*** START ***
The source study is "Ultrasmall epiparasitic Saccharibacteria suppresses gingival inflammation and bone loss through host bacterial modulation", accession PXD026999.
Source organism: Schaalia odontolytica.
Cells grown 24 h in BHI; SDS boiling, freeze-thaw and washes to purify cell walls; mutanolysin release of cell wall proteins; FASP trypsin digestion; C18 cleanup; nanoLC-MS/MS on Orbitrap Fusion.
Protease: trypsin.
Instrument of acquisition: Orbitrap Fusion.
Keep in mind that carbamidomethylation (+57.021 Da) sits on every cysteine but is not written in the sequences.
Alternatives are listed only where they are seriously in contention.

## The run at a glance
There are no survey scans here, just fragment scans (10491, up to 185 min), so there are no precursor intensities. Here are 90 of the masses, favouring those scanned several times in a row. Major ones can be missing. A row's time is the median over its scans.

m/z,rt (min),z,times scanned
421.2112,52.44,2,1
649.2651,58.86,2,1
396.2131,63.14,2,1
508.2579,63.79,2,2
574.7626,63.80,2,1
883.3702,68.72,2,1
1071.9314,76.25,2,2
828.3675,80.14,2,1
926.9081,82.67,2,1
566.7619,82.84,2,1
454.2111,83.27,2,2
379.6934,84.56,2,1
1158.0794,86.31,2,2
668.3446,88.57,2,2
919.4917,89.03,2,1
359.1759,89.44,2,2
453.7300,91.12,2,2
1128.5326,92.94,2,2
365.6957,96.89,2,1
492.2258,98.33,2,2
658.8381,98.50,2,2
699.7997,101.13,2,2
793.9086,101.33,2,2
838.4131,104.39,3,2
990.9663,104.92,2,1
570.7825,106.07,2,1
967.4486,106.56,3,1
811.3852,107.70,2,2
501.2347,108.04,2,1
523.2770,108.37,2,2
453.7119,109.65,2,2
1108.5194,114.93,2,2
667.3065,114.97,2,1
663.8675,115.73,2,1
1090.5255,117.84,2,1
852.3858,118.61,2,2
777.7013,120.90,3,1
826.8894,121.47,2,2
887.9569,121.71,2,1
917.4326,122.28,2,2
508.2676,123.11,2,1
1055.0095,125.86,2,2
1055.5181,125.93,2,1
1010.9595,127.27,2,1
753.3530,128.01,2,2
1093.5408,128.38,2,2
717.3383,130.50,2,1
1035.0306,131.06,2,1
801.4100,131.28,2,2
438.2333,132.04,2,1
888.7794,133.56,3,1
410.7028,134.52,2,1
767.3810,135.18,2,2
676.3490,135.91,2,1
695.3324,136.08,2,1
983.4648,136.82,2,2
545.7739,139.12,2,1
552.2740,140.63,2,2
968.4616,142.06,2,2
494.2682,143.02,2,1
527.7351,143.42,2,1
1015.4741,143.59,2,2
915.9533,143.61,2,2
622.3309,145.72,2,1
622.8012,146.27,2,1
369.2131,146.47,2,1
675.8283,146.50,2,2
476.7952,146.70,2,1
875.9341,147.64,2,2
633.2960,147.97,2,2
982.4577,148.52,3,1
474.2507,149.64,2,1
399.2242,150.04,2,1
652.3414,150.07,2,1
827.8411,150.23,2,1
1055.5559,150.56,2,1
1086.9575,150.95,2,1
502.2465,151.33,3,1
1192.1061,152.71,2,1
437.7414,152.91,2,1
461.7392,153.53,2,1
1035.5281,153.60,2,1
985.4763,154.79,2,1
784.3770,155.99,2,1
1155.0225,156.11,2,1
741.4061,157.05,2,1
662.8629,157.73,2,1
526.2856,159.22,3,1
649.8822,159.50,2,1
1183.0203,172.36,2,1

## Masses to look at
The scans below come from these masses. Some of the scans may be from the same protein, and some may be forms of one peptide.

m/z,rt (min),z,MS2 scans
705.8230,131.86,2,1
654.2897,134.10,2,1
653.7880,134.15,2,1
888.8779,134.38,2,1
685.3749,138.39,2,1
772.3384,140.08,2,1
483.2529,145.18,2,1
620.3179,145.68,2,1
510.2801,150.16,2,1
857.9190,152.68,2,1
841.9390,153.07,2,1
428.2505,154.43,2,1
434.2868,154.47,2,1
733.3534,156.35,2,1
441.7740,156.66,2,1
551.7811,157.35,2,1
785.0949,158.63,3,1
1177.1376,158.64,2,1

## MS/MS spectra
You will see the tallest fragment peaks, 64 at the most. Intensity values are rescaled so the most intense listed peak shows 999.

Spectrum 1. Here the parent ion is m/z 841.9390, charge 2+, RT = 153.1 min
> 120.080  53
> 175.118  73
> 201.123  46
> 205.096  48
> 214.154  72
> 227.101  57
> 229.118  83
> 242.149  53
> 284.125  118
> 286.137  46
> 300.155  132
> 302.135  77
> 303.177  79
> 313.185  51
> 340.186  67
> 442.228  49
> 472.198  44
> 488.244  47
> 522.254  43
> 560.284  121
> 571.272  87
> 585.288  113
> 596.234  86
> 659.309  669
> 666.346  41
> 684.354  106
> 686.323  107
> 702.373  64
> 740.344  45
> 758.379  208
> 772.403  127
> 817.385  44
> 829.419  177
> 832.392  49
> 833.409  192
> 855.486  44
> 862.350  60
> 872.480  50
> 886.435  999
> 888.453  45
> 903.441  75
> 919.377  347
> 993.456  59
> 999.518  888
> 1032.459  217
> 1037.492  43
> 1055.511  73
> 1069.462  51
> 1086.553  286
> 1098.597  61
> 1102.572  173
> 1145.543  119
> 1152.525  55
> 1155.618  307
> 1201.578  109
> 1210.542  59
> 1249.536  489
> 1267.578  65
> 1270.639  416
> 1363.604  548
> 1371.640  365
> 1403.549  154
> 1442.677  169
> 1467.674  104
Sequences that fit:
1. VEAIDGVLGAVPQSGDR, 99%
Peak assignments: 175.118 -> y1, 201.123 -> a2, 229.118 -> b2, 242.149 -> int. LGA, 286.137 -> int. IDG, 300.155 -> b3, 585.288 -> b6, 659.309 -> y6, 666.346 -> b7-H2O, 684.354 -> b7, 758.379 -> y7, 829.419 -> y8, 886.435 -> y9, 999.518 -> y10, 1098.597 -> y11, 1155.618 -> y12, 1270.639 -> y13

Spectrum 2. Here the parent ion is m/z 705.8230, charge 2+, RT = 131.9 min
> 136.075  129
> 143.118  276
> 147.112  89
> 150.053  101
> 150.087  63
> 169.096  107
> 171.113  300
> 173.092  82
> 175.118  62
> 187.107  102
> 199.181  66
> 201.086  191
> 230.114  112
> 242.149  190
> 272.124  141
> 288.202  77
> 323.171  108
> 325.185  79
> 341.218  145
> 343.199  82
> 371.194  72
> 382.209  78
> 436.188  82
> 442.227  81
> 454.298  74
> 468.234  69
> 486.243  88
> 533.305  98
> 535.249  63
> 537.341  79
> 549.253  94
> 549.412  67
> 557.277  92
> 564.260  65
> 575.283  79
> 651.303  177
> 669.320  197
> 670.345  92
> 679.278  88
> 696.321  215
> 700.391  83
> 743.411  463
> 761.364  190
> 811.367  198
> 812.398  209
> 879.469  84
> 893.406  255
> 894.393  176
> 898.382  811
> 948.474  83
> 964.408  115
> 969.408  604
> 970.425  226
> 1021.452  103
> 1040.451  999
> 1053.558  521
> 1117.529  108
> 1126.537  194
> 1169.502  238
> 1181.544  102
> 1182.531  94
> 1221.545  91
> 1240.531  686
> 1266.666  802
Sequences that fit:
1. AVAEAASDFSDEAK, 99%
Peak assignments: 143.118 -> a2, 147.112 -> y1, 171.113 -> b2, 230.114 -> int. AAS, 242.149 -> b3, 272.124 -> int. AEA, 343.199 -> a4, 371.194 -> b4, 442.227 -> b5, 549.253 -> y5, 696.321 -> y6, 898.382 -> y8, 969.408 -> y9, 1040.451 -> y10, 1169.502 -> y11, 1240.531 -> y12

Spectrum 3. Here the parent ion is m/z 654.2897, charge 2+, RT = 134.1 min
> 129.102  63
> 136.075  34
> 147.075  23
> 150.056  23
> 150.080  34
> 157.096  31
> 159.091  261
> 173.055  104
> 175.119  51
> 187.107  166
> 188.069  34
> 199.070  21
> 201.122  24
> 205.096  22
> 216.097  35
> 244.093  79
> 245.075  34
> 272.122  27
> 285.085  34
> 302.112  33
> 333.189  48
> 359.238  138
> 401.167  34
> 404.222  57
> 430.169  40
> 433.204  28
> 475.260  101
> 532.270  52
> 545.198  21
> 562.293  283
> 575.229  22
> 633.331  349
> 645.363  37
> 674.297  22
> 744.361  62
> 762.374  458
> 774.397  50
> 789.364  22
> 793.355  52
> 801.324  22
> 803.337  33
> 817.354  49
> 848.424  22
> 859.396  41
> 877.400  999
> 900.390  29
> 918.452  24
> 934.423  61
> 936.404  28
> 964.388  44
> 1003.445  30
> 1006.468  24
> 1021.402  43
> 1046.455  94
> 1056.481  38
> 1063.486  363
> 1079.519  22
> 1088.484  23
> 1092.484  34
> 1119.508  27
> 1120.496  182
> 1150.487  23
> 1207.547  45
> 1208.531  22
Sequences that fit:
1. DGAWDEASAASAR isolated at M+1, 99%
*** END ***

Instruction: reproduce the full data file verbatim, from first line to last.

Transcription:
The source study is "Ultrasmall epiparasitic Saccharibacteria suppresses gingival inflammation and bone loss through host bacterial modulation", accession PXD026999.
Source organism: Schaalia odontolytica.
Cells grown 24 h in BHI; SDS boiling, freeze-thaw and washes to purify cell walls; mutanolysin release of cell wall proteins; FASP trypsin digestion; C18 cleanup; nanoLC-MS/MS on Orbitrap Fusion.
Protease: trypsin.
Instrument of acquisition: Orbitrap Fusion.
Keep in mind that carbamidomethylation (+57.021 Da) sits on every cysteine but is not written in the sequences.
Alternatives are listed only where they are seriously in contention.

## The run at a glance
There are no survey scans here, just fragment scans (10491, up to 185 min), so there are no precursor intensities. Here are 90 of the masses, favouring those scanned several times in a row. Major ones can be missing. A row's time is the median over its scans.

m/z,rt (min),z,times scanned
421.2112,52.44,2,1
649.2651,58.86,2,1
396.2131,63.14,2,1
508.2579,63.79,2,2
574.7626,63.80,2,1
883.3702,68.72,2,1
1071.9314,76.25,2,2
828.3675,80.14,2,1
926.9081,82.67,2,1
566.7619,82.84,2,1
454.2111,83.27,2,2
379.6934,84.56,2,1
1158.0794,86.31,2,2
668.3446,88.57,2,2
919.4917,89.03,2,1
359.1759,89.44,2,2
453.7300,91.12,2,2
1128.5326,92.94,2,2
365.6957,96.89,2,1
492.2258,98.33,2,2
658.8381,98.50,2,2
699.7997,101.13,2,2
793.9086,101.33,2,2
838.4131,104.39,3,2
990.9663,104.92,2,1
570.7825,106.07,2,1
967.4486,106.56,3,1
811.3852,107.70,2,2
501.2347,108.04,2,1
523.2770,108.37,2,2
453.7119,109.65,2,2
1108.5194,114.93,2,2
667.3065,114.97,2,1
663.8675,115.73,2,1
1090.5255,117.84,2,1
852.3858,118.61,2,2
777.7013,120.90,3,1
826.8894,121.47,2,2
887.9569,121.71,2,1
917.4326,122.28,2,2
508.2676,123.11,2,1
1055.0095,125.86,2,2
1055.5181,125.93,2,1
1010.9595,127.27,2,1
753.3530,128.01,2,2
1093.5408,128.38,2,2
717.3383,130.50,2,1
1035.0306,131.06,2,1
801.4100,131.28,2,2
438.2333,132.04,2,1
888.7794,133.56,3,1
410.7028,134.52,2,1
767.3810,135.18,2,2
676.3490,135.91,2,1
695.3324,136.08,2,1
983.4648,136.82,2,2
545.7739,139.12,2,1
552.2740,140.63,2,2
968.4616,142.06,2,2
494.2682,143.02,2,1
527.7351,143.42,2,1
1015.4741,143.59,2,2
915.9533,143.61,2,2
622.3309,145.72,2,1
622.8012,146.27,2,1
369.2131,146.47,2,1
675.8283,146.50,2,2
476.7952,146.70,2,1
875.9341,147.64,2,2
633.2960,147.97,2,2
982.4577,148.52,3,1
474.2507,149.64,2,1
399.2242,150.04,2,1
652.3414,150.07,2,1
827.8411,150.23,2,1
1055.5559,150.56,2,1
1086.9575,150.95,2,1
502.2465,151.33,3,1
1192.1061,152.71,2,1
437.7414,152.91,2,1
461.7392,153.53,2,1
1035.5281,153.60,2,1
985.4763,154.79,2,1
784.3770,155.99,2,1
1155.0225,156.11,2,1
741.4061,157.05,2,1
662.8629,157.73,2,1
526.2856,159.22,3,1
649.8822,159.50,2,1
1183.0203,172.36,2,1

## Masses to look at
The scans below come from these masses. Some of the scans may be from the same protein, and some may be forms of one peptide.

m/z,rt (min),z,MS2 scans
705.8230,131.86,2,1
654.2897,134.10,2,1
653.7880,134.15,2,1
888.8779,134.38,2,1
685.3749,138.39,2,1
772.3384,140.08,2,1
483.2529,145.18,2,1
620.3179,145.68,2,1
510.2801,150.16,2,1
857.9190,152.68,2,1
841.9390,153.07,2,1
428.2505,154.43,2,1
434.2868,154.47,2,1
733.3534,156.35,2,1
441.7740,156.66,2,1
551.7811,157.35,2,1
785.0949,158.63,3,1
1177.1376,158.64,2,1

## MS/MS spectra
You will see the tallest fragment peaks, 64 at the most. Intensity values are rescaled so the most intense listed peak shows 999.

Spectrum 1. Here the parent ion is m/z 841.9390, charge 2+, RT = 153.1 min
> 120.080  53
> 175.118  73
> 201.123  46
> 205.096  48
> 214.154  72
> 227.101  57
> 229.118  83
> 242.149  53
> 284.125  118
> 286.137  46
> 300.155  132
> 302.135  77
> 303.177  79
> 313.185  51
> 340.186  67
> 442.228  49
> 472.198  44
> 488.244  47
> 522.254  43
> 560.284  121
> 571.272  87
> 585.288  113
> 596.234  86
> 659.309  669
> 666.346  41
> 684.354  106
> 686.323  107
> 702.373  64
> 740.344  45
> 758.379  208
> 772.403  127
> 817.385  44
> 829.419  177
> 832.392  49
> 833.409  192
> 855.486  44
> 862.350  60
> 872.480  50
> 886.435  999
> 888.453  45
> 903.441  75
> 919.377  347
> 993.456  59
> 999.518  888
> 1032.459  217
> 1037.492  43
> 1055.511  73
> 1069.462  51
> 1086.553  286
> 1098.597  61
> 1102.572  173
> 1145.543  119
> 1152.525  55
> 1155.618  307
> 1201.578  109
> 1210.542  59
> 1249.536  489
> 1267.578  65
> 1270.639  416
> 1363.604  548
> 1371.640  365
> 1403.549  154
> 1442.677  169
> 1467.674  104
Sequences that fit:
1. VEAIDGVLGAVPQSGDR, 99%
Peak assignments: 175.118 -> y1, 201.123 -> a2, 229.118 -> b2, 242.149 -> int. LGA, 286.137 -> int. IDG, 300.155 -> b3, 585.288 -> b6, 659.309 -> y6, 666.346 -> b7-H2O, 684.354 -> b7, 758.379 -> y7, 829.419 -> y8, 886.435 -> y9, 999.518 -> y10, 1098.597 -> y11, 1155.618 -> y12, 1270.639 -> y13

Spectrum 2. Here the parent ion is m/z 705.8230, charge 2+, RT = 131.9 min
> 136.075  129
> 143.118  276
> 147.112  89
> 150.053  101
> 150.087  63
> 169.096  107
> 171.113  300
> 173.092  82
> 175.118  62
> 187.107  102
> 199.181  66
> 201.086  191
> 230.114  112
> 242.149  190
> 272.124  141
> 288.202  77
> 323.171  108
> 325.185  79
> 341.218  145
> 343.199  82
> 371.194  72
> 382.209  78
> 436.188  82
> 442.227  81
> 454.298  74
> 468.234  69
> 486.243  88
> 533.305  98
> 535.249  63
> 537.341  79
> 549.253  94
> 549.412  67
> 557.277  92
> 564.260  65
> 575.283  79
> 651.303  177
> 669.320  197
> 670.345  92
> 679.278  88
> 696.321  215
> 700.391  83
> 743.411  463
> 761.364  190
> 811.367  198
> 812.398  209
> 879.469  84
> 893.406  255
> 894.393  176
> 898.382  811
> 948.474  83
> 964.408  115
> 969.408  604
> 970.425  226
> 1021.452  103
> 1040.451  999
> 1053.558  521
> 1117.529  108
> 1126.537  194
> 1169.502  238
> 1181.544  102
> 1182.531  94
> 1221.545  91
> 1240.531  686
> 1266.666  802
Sequences that fit:
1. AVAEAASDFSDEAK, 99%
Peak assignments: 143.118 -> a2, 147.112 -> y1, 171.113 -> b2, 230.114 -> int. AAS, 242.149 -> b3, 272.124 -> int. AEA, 343.199 -> a4, 371.194 -> b4, 442.227 -> b5, 549.253 -> y5, 696.321 -> y6, 898.382 -> y8, 969.408 -> y9, 1040.451 -> y10, 1169.502 -> y11, 1240.531 -> y12

Spectrum 3. Here the parent ion is m/z 654.2897, charge 2+, RT = 134.1 min
> 129.102  63
> 136.075  34
> 147.075  23
> 150.056  23
> 150.080  34
> 157.096  31
> 159.091  261
> 173.055  104
> 175.119  51
> 187.107  166
> 188.069  34
> 199.070  21
> 201.122  24
> 205.096  22
> 216.097  35
> 244.093  79
> 245.075  34
> 272.122  27
> 285.085  34
> 302.112  33
> 333.189  48
> 359.238  138
> 401.167  34
> 404.222  57
> 430.169  40
> 433.204  28
> 475.260  101
> 532.270  52
> 545.198  21
> 562.293  283
> 575.229  22
> 633.331  349
> 645.363  37
> 674.297  22
> 744.361  62
> 762.374  458
> 774.397  50
> 789.364  22
> 793.355  52
> 801.324  22
> 803.337  33
> 817.354  49
> 848.424  22
> 859.396  41
> 877.400  999
> 900.390  29
> 918.452  24
> 934.423  61
> 936.404  28
> 964.388  44
> 1003.445  30
> 1006.468  24
> 1021.402  43
> 1046.455  94
> 1056.481  38
> 1063.486  363
> 1079.519  22
> 1088.484  23
> 1092.484  34
> 1119.508  27
> 1120.496  182
> 1150.487  23
> 1207.547  45
> 1208.531  22
Sequences that fit:
1. DGAWDEASAASAR isolated at M+1, 99%